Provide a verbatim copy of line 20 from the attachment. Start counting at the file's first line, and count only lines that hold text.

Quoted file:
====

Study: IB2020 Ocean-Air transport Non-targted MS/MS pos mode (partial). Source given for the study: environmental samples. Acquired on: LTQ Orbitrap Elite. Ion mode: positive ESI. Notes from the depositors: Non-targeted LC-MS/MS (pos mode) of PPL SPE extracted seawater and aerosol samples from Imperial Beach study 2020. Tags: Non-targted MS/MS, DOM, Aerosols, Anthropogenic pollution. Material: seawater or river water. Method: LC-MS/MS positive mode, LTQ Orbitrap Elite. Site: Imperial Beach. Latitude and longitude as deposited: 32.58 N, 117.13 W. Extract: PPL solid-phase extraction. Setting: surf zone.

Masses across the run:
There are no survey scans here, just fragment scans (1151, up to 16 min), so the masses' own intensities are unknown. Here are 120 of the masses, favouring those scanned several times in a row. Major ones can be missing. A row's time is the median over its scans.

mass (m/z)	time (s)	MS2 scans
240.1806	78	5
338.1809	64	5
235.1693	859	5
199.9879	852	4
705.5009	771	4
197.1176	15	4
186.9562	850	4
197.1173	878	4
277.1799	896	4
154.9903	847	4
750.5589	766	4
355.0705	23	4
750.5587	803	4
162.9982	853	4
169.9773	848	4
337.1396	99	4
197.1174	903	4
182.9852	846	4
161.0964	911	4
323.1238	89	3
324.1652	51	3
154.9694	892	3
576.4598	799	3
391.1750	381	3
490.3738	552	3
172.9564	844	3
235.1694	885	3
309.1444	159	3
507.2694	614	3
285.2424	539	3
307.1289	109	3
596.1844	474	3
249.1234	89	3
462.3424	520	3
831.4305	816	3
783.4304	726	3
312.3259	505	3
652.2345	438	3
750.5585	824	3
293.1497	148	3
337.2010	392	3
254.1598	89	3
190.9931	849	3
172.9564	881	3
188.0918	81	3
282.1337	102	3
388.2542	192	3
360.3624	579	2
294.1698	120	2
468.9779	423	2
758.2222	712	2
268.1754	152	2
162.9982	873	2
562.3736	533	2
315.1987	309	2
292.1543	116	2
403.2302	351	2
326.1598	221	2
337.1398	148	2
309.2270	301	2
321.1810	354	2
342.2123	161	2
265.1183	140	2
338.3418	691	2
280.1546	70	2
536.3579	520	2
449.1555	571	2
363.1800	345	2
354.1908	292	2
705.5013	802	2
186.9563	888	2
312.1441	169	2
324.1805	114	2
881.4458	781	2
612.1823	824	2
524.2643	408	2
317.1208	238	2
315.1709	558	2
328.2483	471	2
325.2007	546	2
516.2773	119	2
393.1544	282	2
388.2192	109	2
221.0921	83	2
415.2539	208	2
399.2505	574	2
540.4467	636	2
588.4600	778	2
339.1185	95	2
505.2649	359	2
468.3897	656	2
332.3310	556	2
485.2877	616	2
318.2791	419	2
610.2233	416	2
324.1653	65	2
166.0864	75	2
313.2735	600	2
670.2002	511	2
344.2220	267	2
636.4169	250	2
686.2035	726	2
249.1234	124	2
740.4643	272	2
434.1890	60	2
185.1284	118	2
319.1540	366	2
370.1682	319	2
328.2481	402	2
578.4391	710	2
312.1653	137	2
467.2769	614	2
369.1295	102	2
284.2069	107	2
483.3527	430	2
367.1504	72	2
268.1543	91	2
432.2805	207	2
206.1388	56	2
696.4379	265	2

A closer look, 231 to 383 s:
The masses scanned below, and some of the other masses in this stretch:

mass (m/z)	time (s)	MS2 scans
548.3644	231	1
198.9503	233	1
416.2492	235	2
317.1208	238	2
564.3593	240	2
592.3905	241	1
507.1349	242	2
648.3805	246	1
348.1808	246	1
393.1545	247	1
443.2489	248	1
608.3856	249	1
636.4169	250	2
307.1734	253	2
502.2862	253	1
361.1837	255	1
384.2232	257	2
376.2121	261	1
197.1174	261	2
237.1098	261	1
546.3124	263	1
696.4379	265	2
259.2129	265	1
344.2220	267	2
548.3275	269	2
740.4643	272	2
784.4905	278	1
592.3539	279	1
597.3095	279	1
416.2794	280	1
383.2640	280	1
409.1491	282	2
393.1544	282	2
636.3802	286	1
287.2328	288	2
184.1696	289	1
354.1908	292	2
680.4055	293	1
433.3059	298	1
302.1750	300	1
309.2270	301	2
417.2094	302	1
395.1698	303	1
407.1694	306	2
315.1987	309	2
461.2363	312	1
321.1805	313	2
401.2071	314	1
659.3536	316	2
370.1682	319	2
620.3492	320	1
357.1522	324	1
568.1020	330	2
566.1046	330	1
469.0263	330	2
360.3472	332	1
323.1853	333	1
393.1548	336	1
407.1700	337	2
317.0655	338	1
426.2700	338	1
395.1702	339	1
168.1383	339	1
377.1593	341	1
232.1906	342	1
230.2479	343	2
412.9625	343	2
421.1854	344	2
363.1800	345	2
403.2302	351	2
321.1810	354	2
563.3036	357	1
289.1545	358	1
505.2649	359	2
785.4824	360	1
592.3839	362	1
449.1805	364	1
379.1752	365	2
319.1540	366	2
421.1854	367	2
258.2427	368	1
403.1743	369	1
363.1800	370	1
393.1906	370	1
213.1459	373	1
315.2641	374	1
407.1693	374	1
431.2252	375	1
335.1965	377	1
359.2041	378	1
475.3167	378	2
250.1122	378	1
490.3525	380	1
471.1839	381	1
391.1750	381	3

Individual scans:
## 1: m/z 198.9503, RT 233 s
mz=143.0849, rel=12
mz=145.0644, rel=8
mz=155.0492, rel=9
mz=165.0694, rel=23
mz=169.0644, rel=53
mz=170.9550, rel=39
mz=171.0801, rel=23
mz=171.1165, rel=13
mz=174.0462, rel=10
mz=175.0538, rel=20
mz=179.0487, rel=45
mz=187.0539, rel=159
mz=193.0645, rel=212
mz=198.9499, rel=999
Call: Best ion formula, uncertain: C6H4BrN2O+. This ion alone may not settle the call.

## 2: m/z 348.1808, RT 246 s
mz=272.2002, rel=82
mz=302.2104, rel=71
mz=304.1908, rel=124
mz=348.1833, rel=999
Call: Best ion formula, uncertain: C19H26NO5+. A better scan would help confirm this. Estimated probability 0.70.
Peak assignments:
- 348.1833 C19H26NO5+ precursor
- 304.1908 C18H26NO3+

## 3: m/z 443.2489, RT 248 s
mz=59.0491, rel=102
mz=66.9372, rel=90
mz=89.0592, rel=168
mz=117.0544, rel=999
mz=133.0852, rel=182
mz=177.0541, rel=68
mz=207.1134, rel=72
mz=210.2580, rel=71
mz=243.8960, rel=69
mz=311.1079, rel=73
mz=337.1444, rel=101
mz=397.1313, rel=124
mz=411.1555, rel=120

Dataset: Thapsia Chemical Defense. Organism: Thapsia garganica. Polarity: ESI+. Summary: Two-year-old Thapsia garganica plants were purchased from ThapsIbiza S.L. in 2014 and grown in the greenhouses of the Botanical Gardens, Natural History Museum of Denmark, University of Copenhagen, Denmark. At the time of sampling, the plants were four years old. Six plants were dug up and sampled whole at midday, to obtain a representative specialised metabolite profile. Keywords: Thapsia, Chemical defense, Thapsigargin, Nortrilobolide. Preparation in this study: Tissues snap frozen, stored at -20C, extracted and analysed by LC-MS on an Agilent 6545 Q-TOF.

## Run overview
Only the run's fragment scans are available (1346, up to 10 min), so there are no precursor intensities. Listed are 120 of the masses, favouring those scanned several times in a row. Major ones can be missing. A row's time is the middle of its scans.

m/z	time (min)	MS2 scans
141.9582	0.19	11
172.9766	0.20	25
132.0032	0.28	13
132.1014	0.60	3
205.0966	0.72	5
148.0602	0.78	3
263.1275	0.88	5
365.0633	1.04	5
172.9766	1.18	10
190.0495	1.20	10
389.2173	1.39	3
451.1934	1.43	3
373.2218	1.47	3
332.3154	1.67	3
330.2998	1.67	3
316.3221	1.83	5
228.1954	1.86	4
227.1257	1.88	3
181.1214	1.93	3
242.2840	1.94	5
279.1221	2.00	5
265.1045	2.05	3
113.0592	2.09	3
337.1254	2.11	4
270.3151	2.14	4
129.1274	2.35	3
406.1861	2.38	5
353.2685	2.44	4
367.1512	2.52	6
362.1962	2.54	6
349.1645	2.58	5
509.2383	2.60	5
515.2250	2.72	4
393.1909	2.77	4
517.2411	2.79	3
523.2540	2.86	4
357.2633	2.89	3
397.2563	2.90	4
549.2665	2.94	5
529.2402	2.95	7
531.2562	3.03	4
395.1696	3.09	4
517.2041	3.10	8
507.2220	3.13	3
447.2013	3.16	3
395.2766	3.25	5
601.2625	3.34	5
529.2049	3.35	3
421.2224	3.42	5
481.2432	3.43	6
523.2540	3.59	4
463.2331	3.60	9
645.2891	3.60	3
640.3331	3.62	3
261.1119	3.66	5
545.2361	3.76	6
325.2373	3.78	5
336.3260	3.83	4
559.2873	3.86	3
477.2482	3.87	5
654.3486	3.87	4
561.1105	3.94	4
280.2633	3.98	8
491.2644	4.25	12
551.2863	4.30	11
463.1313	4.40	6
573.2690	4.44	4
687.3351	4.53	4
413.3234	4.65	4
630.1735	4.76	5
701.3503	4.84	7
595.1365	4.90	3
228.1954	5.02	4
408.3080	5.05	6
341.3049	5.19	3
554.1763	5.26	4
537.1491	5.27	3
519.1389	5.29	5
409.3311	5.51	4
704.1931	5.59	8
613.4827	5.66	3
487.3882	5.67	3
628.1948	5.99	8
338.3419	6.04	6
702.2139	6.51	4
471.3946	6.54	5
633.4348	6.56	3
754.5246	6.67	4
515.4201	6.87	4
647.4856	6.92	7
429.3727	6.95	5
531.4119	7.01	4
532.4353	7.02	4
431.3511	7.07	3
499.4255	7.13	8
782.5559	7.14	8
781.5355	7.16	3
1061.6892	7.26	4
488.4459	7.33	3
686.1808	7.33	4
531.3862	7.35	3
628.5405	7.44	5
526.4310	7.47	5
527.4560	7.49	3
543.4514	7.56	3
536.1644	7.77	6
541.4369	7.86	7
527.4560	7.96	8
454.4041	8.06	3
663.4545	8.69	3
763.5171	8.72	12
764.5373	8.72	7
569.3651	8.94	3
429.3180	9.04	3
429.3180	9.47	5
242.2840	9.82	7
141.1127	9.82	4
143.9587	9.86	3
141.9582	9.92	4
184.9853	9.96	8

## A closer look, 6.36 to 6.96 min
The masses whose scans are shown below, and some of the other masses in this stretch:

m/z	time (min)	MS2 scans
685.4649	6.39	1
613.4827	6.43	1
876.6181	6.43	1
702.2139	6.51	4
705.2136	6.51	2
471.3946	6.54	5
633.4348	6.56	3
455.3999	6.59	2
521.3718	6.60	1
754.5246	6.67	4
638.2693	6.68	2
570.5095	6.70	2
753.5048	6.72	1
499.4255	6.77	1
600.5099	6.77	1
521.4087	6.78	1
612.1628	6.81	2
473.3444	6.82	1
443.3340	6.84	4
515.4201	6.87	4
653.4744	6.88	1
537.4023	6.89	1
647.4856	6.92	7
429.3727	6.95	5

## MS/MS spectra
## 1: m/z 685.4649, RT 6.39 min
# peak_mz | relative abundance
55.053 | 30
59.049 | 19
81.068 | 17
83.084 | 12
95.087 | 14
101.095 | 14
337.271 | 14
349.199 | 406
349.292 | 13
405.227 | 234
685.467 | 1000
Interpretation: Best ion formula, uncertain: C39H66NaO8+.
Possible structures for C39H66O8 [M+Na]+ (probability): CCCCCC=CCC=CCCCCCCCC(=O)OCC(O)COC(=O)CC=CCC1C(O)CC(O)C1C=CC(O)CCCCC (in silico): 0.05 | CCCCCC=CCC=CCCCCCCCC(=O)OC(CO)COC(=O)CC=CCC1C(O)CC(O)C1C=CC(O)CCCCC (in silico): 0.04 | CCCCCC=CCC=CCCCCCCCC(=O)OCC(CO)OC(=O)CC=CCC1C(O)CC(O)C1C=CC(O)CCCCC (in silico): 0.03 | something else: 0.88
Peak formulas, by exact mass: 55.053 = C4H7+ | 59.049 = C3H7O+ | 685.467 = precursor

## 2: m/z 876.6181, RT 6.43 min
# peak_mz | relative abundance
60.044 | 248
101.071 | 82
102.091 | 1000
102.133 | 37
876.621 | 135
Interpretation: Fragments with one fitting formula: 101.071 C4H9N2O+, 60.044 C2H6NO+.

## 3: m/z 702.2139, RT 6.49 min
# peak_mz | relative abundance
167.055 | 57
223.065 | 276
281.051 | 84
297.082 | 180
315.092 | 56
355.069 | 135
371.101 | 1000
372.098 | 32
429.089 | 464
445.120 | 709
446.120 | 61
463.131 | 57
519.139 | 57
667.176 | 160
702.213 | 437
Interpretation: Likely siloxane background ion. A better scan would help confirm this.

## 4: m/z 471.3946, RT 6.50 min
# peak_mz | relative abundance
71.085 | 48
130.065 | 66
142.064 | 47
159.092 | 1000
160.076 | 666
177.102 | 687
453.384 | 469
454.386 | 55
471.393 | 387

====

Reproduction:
337.1396	99	4